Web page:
October 12, 2013
Evidence Suggests Recycling May Have Started With Early Hominids
[ Watch the Video: Recycling Was In For Early Man ]
redOrbit Staff & Wire Reports – Your Universe Online
“For the first time we are revealing the extent of this phenomenon, both in terms of the amount of recycling that went on and the different methods used,” Ran Barkai, an archaeologist at the university and one of the organizers of the “Origins of Recycling” event, told Ariel David of the Associated Press (AP).
In fact, according to Barkai, there is more and more evidence suggesting the prehistoric predecessors of modern man started recycling discarded or broken tools made out of flint and/or bone. They would use materials from those objects to create new utensils, he told the AP, adding that the behavior “appeared at different times, in different places, with different methods according to the context and the availability of raw materials.”
According to Daily Mail reporter Ellie Zolfagharifard, researchers have found clues suggesting the presence of recycling as far back as over one million years ago, with evidence suggesting cavemen living in Spain, Italy, Israel and North Africa had all adopted the practice as a basic part of their daily lives.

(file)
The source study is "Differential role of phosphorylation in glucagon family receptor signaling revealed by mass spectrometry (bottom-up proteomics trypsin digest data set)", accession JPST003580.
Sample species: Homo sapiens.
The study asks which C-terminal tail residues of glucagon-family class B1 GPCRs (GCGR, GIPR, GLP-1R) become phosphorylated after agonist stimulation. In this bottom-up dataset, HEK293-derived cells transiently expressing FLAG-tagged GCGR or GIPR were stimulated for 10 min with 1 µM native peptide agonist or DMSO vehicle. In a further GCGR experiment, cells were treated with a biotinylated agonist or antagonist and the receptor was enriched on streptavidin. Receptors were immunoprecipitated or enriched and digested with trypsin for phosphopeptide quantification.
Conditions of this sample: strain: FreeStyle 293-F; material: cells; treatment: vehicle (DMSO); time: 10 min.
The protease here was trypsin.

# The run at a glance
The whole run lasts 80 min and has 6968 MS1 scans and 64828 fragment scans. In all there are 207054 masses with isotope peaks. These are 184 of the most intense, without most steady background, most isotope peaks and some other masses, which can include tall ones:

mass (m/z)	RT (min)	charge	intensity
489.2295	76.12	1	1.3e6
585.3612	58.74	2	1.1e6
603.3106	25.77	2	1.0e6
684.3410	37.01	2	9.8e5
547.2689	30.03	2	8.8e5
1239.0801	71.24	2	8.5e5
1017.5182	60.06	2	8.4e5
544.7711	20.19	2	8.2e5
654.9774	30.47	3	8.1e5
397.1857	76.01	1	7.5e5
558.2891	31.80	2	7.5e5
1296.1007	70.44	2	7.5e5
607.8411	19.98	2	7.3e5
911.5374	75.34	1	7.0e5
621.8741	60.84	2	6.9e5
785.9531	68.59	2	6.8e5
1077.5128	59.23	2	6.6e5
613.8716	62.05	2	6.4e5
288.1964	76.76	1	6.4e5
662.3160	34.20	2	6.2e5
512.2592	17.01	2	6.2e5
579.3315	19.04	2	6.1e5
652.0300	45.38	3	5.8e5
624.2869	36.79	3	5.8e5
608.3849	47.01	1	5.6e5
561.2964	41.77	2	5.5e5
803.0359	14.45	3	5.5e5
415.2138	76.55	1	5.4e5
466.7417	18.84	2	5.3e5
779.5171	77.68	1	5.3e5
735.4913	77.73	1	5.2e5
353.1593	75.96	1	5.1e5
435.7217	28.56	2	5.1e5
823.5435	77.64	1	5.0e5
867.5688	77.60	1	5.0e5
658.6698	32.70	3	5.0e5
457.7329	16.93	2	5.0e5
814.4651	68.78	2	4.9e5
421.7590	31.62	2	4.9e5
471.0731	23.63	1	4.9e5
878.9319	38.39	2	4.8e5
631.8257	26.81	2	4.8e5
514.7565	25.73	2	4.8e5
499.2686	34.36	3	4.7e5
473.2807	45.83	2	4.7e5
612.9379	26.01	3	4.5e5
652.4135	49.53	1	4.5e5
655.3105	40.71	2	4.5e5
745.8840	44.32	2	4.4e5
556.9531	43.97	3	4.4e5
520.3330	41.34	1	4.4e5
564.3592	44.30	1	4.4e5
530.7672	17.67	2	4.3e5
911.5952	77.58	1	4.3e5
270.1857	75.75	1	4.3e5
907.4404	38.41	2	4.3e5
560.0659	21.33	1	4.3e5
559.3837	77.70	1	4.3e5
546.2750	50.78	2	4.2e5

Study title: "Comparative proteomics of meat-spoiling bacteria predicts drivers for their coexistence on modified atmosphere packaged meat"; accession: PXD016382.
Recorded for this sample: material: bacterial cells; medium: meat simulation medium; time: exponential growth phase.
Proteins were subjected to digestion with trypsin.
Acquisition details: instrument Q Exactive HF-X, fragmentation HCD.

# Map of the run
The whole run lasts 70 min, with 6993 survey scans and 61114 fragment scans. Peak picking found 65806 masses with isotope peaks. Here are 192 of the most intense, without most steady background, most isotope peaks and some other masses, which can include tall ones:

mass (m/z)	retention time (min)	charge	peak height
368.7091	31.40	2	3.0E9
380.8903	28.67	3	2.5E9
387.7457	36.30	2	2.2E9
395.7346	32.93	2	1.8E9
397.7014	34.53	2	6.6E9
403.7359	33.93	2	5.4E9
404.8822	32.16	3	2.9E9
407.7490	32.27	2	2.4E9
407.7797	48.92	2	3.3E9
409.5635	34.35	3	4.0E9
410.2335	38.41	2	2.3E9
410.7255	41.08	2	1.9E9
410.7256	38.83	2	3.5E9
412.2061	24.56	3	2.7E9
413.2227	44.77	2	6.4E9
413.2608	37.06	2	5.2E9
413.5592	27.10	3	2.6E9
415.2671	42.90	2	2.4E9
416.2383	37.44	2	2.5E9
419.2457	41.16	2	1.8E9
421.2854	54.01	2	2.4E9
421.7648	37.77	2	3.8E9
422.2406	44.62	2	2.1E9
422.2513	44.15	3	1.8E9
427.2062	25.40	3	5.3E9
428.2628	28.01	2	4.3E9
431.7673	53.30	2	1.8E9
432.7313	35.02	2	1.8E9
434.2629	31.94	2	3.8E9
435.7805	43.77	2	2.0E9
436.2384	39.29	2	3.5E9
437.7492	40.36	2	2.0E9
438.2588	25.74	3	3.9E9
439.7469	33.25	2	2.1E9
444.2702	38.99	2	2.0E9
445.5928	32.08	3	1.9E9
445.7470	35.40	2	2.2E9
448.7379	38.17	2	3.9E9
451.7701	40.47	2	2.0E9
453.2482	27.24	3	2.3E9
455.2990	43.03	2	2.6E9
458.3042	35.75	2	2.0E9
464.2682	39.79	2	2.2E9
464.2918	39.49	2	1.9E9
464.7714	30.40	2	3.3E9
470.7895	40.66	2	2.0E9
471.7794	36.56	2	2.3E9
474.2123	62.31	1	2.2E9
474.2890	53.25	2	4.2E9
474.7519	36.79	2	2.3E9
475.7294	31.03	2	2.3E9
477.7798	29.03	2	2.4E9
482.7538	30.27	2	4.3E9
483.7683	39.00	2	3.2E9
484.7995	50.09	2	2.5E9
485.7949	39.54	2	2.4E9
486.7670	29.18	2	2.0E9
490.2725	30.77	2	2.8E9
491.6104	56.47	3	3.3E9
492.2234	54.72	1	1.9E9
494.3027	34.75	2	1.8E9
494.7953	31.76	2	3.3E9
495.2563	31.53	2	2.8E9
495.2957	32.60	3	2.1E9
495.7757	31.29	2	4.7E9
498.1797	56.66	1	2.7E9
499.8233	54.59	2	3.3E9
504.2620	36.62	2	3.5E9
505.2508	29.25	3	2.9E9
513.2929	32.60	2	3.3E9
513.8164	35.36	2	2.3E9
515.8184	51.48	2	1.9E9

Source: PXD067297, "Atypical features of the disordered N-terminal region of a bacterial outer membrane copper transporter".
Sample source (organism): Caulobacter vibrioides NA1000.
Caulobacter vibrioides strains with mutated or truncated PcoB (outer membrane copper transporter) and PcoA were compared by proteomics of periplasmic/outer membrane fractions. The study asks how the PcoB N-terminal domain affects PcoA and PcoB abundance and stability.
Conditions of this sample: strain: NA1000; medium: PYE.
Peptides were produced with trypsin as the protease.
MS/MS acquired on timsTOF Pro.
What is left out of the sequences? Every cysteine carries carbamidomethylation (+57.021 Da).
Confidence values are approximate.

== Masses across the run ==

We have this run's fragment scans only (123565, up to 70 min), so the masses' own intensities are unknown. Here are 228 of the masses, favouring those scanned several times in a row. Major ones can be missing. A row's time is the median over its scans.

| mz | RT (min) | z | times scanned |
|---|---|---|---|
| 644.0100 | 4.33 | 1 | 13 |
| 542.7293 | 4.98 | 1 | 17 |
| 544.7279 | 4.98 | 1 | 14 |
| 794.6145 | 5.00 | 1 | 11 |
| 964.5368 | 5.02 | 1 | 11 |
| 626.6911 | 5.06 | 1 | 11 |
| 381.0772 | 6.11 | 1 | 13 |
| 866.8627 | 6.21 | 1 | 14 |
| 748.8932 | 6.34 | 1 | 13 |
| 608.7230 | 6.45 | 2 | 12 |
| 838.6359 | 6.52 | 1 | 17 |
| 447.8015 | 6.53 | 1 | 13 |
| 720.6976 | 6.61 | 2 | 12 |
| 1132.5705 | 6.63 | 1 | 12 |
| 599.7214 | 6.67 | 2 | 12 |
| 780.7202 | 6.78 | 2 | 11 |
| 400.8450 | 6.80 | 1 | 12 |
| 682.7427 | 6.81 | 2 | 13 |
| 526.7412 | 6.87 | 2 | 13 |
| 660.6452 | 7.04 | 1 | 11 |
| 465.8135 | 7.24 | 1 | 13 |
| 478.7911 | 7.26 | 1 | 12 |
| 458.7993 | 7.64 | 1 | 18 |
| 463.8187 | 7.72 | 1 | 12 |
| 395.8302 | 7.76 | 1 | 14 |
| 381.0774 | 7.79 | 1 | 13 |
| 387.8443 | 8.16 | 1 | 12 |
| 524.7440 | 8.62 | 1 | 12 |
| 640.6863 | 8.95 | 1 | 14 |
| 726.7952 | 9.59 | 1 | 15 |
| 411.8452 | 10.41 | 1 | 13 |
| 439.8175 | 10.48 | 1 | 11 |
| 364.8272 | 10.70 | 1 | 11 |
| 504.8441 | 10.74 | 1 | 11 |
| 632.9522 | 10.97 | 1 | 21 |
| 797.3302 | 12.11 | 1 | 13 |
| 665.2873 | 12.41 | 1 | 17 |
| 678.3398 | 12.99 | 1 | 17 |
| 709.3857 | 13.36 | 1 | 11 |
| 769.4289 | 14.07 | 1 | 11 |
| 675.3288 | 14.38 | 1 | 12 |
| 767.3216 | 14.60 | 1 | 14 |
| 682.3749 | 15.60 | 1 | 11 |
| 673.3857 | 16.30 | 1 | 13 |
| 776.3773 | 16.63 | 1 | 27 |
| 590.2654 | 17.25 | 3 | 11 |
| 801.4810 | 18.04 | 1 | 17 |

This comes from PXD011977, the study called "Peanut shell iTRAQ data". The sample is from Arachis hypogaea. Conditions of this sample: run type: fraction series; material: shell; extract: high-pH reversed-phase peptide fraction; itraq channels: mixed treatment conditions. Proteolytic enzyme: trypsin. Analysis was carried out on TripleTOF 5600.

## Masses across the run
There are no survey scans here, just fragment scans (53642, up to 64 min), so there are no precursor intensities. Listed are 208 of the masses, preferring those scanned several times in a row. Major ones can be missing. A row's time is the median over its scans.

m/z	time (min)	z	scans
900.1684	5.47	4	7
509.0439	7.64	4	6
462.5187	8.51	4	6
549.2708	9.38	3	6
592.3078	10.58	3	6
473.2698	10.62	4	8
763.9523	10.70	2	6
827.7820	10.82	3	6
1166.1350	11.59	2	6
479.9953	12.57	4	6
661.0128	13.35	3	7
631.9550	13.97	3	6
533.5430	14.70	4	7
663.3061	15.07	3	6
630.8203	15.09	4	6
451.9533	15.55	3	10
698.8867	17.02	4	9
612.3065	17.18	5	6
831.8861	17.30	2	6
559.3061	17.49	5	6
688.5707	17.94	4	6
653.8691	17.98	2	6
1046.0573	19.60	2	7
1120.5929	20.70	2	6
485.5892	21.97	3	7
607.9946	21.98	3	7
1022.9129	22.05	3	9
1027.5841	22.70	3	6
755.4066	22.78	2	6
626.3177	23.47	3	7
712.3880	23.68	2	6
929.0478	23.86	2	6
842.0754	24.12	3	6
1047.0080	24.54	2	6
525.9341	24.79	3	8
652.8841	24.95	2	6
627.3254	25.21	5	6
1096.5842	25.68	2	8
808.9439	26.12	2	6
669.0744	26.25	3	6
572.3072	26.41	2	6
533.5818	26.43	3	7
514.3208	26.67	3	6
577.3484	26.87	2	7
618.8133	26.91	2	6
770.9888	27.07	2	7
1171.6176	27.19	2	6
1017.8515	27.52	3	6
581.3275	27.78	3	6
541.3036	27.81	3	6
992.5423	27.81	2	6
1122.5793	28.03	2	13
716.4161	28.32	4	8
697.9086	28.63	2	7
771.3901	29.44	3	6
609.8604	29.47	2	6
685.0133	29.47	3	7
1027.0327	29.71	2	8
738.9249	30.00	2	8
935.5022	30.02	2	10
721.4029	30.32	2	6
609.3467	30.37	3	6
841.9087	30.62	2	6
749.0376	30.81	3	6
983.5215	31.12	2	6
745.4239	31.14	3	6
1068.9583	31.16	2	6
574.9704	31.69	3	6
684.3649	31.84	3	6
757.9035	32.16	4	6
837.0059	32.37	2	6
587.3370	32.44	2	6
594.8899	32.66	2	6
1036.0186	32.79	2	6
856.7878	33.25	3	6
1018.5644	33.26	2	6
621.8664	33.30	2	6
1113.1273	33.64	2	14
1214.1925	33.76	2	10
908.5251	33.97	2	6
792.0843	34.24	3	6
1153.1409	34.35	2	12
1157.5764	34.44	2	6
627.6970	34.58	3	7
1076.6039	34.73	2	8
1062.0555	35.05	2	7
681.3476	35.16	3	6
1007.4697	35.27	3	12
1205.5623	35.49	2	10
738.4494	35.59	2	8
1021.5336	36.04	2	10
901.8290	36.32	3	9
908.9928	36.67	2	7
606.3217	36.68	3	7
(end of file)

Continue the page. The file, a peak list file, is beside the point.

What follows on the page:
The conference, which lasted from October 7 through October 10, featured more than 40 scholars from 10 different countries, according to Time.com. During the four-day event, the experts shared evidence demonstrating that ancient hominids such as Homo erectus and Neanderthals used these recycled tools as a means to help them survive.
Among the information presented were findings in Fuente Nueva, near a prehistoric lake in the southern part of Spain, suggesting the recycling may have already been adopted in some situations as far back as 1.3 million years ago, as well as bone tools collected from a dry pond in Castel di Guido, near Rome, which led experts to believe that the practice may have become commonplace up to 300,000 years ago.
“Why do we recycle plastic? To conserve energy and raw materials,” Avi Gopher, an archaeologist at Tel Aviv University, told the Daily Mail. “In the same way, if you recycled flint you didn't have to go all the way to the quarry to get more, so you conserved your energy and saved on the material.”
“It is very useful to think about prehistoric recycling,” added Loyola University anthropology professor Daniel Amick. “But I think that when they recycled they did so on an ‘ad hoc’ basis, when the need arose.”